Mental health is a critical piece of physical healing and wellness

Dec 01 2014
Top

A comment on a discussion board about depression read, “Depression is a serious disease that fools the mind into believing you have no reason to live.” Another described depression as a dark jar that traps you in sadness and pain, but that cracks and lets you escape now and then. Still others say they just don’t feel like themselves. The causes and experiences of depression are vast. Many people with depression say they’ve “always been this way.” Others, however, experience life events that contribute to depression. And often, a health condition can be that trigger.

Making a distinction between mental and physical illness can be misleading. Our mental health affects our physical health. Similarly, our physical health impacts our minds and sense of wellbeing. Consider these correlations:

“After a major health event, many people can become anxious, fearing that it could happen again, or feel depressed when their condition prevents them from engaging in the activities they once enjoyed,” said Mark Friedlander, M.D., chief medical officer for Aetna Behavioral Health. “The combination of depression and a health condition is not only common, but also potentially dangerous. People with depression can find it hard to make the lifestyle changes needed to manage their condition, complete rehabilitation, or participate fully in needed therapy. As a result, depression added to a physical health issue increases the risk of complications and poorer health outcomes.”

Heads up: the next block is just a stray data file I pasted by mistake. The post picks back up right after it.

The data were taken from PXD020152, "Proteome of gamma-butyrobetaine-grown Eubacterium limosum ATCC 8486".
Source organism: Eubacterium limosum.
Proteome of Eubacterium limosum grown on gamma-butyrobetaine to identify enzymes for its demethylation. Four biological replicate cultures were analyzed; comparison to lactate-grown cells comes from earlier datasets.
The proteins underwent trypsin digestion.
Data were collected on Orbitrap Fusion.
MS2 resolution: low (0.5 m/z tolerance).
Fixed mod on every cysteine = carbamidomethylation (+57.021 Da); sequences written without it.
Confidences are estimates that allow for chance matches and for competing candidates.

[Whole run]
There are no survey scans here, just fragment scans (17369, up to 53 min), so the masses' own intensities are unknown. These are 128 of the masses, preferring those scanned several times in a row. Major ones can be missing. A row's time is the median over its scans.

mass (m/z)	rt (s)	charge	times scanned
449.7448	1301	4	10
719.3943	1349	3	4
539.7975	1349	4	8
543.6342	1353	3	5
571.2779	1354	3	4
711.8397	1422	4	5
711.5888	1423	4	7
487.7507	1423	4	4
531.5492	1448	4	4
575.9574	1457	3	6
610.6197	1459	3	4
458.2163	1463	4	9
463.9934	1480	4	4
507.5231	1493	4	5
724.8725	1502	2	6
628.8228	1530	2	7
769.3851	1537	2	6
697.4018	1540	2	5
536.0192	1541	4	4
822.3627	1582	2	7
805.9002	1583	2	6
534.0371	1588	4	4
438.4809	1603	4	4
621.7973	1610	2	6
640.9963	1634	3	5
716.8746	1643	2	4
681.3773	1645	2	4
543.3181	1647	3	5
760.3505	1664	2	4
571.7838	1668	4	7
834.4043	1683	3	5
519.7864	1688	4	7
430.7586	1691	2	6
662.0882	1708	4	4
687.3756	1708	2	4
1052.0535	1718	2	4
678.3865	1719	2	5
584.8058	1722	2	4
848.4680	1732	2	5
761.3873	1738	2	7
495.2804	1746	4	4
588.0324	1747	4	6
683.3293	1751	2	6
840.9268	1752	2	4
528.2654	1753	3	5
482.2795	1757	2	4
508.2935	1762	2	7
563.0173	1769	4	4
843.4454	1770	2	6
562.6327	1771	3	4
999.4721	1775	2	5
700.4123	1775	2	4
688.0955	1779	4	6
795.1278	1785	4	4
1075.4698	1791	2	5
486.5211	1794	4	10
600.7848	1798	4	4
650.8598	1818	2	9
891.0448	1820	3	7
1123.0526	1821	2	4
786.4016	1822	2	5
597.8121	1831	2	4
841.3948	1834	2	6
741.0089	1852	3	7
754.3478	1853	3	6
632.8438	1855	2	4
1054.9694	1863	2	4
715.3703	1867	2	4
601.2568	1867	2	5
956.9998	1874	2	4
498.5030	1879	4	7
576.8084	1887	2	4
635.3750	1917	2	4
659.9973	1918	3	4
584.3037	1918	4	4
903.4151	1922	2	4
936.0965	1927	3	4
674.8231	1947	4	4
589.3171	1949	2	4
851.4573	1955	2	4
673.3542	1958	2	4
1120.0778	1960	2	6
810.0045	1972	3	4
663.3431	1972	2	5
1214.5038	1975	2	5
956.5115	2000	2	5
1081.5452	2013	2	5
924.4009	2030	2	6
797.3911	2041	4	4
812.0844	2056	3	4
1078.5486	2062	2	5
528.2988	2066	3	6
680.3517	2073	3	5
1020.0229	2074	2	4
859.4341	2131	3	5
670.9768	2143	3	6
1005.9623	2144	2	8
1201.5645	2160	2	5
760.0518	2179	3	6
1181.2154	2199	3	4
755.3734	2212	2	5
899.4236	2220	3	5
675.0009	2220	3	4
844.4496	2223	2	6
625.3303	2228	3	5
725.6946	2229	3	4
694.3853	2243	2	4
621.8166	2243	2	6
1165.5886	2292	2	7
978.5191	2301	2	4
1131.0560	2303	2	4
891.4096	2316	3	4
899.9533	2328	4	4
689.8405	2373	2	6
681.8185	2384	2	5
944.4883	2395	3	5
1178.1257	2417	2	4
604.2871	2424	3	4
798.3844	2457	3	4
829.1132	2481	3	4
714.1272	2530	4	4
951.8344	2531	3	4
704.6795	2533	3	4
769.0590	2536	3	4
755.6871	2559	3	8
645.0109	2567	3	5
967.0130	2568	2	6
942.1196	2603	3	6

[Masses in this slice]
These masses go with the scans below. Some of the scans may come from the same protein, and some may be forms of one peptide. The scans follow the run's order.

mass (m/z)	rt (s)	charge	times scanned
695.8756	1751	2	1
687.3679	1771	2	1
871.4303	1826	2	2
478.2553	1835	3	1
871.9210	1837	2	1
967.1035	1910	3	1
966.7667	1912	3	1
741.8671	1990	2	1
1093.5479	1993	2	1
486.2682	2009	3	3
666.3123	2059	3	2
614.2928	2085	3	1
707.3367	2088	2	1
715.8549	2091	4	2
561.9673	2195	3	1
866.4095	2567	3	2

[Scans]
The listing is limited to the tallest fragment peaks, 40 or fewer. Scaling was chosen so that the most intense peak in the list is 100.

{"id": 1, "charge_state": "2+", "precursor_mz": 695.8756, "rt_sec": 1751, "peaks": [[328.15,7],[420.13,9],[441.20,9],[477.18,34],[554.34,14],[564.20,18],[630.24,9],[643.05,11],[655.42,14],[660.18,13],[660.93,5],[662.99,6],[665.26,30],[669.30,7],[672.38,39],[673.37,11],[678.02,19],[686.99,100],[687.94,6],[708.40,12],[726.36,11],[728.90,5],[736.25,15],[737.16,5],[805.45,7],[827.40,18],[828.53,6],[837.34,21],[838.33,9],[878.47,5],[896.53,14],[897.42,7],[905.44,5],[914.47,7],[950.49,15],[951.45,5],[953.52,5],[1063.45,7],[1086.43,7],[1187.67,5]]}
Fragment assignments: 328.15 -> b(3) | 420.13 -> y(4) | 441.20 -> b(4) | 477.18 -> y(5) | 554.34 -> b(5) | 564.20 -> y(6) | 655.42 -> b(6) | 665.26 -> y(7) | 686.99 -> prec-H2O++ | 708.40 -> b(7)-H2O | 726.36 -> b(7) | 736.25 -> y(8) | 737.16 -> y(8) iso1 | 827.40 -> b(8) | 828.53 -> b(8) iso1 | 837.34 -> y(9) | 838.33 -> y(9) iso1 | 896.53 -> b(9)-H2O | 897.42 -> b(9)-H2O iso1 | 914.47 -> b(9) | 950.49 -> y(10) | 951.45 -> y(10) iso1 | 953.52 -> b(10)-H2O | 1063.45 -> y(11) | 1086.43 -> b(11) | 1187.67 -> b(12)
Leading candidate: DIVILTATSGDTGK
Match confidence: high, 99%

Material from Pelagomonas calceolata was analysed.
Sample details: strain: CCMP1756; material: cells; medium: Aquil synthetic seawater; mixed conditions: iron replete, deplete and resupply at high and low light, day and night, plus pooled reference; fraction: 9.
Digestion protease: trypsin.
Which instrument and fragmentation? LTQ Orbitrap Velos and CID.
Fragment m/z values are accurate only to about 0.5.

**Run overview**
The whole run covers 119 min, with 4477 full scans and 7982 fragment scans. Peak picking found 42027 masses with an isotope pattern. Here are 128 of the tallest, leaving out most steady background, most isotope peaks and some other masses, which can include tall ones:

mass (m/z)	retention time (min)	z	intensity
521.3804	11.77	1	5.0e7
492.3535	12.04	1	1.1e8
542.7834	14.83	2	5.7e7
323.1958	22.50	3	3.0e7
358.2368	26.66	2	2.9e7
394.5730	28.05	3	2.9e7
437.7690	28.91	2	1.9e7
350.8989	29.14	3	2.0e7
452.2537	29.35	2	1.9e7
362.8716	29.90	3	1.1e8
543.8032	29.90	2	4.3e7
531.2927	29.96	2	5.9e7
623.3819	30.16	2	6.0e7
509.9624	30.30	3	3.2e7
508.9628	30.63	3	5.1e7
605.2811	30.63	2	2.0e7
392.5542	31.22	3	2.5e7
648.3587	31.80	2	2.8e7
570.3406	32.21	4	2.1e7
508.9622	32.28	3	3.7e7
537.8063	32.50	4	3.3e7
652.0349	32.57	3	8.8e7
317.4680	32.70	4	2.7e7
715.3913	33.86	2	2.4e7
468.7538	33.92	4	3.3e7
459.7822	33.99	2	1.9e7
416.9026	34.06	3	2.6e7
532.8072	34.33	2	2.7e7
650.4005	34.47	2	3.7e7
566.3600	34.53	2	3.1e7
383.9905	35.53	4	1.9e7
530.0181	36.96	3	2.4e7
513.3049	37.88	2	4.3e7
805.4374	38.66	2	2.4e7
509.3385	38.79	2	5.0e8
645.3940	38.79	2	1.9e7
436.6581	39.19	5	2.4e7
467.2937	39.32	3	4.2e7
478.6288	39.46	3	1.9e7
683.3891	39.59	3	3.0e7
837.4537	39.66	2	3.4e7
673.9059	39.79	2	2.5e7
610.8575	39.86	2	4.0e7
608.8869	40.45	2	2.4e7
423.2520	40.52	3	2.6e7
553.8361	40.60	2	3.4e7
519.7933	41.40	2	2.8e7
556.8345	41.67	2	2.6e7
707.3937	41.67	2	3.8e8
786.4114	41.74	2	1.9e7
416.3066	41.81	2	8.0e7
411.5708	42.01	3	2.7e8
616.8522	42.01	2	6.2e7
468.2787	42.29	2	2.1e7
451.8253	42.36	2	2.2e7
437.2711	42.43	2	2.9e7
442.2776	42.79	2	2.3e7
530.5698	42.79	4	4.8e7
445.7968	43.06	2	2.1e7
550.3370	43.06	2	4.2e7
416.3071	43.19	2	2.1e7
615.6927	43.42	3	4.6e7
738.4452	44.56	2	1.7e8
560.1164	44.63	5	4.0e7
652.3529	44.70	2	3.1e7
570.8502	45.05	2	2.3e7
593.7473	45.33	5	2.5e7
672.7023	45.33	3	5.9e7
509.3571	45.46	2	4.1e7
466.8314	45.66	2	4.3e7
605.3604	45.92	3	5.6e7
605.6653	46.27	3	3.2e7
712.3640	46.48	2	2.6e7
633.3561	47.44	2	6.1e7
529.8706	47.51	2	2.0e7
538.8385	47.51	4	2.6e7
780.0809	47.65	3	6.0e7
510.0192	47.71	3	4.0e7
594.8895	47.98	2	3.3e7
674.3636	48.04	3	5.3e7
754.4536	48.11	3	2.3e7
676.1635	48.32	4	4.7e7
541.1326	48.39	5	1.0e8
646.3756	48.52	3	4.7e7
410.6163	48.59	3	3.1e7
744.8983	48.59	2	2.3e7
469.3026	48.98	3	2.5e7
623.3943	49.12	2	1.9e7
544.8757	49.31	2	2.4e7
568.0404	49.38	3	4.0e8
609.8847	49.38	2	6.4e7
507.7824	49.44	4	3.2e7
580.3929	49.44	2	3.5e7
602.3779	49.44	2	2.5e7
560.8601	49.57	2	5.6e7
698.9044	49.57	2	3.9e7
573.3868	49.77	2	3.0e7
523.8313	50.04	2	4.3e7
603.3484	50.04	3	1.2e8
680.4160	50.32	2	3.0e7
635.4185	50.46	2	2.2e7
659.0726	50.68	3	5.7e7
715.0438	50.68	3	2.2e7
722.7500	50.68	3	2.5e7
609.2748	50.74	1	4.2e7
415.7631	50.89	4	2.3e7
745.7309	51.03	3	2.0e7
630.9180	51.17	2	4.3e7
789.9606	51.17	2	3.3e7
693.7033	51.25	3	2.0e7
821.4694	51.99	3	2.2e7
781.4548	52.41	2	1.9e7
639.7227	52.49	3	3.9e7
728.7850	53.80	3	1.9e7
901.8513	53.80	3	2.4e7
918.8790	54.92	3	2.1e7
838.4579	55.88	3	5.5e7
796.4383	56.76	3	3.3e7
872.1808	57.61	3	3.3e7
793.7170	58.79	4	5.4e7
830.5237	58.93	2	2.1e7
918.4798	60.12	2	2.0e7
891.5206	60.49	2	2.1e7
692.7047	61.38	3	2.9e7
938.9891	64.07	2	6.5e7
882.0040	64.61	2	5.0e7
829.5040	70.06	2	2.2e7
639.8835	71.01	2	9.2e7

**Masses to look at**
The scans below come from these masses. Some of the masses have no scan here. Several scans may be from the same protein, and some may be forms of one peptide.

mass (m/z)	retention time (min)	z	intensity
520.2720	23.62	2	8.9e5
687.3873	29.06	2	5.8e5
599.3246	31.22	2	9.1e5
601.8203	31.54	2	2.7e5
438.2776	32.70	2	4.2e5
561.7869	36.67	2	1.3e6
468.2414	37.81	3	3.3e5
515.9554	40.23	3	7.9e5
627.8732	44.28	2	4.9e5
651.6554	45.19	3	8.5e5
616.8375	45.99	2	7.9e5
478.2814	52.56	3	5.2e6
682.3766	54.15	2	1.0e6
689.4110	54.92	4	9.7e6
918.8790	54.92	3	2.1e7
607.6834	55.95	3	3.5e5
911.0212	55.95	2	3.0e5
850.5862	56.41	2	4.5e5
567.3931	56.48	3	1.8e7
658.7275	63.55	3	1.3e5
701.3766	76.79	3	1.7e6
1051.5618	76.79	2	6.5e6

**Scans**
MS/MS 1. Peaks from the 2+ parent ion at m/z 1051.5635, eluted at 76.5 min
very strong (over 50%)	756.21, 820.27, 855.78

Effective treatments for depression may include medication prescribed by a doctor or talking with a trained therapist. Behavioral coaches can provide additional support to help people make necessary lifestyle changes or follow specific treatment plans. Some programs supported by Aetna offer therapy through video conferencing or telephonic counseling and have shown to be clinically effective and offer patients and professionals greater convenience. These programs are especially effective for patients who might forgo treatment because they cannot leave their homes or because of the stigma they may perceive with getting help for a behavioral health condition.

Depression associated with a health event may go away without professional help, but the chance is not worth taking. Depression also could intensify. Many options are available to help people cope with physical and emotional healing together. Friedlander noted that while there is no absolute “cure” for depression, “the most important thing is to seek help as early as possible so that mind and body are given an opportunity to heal.”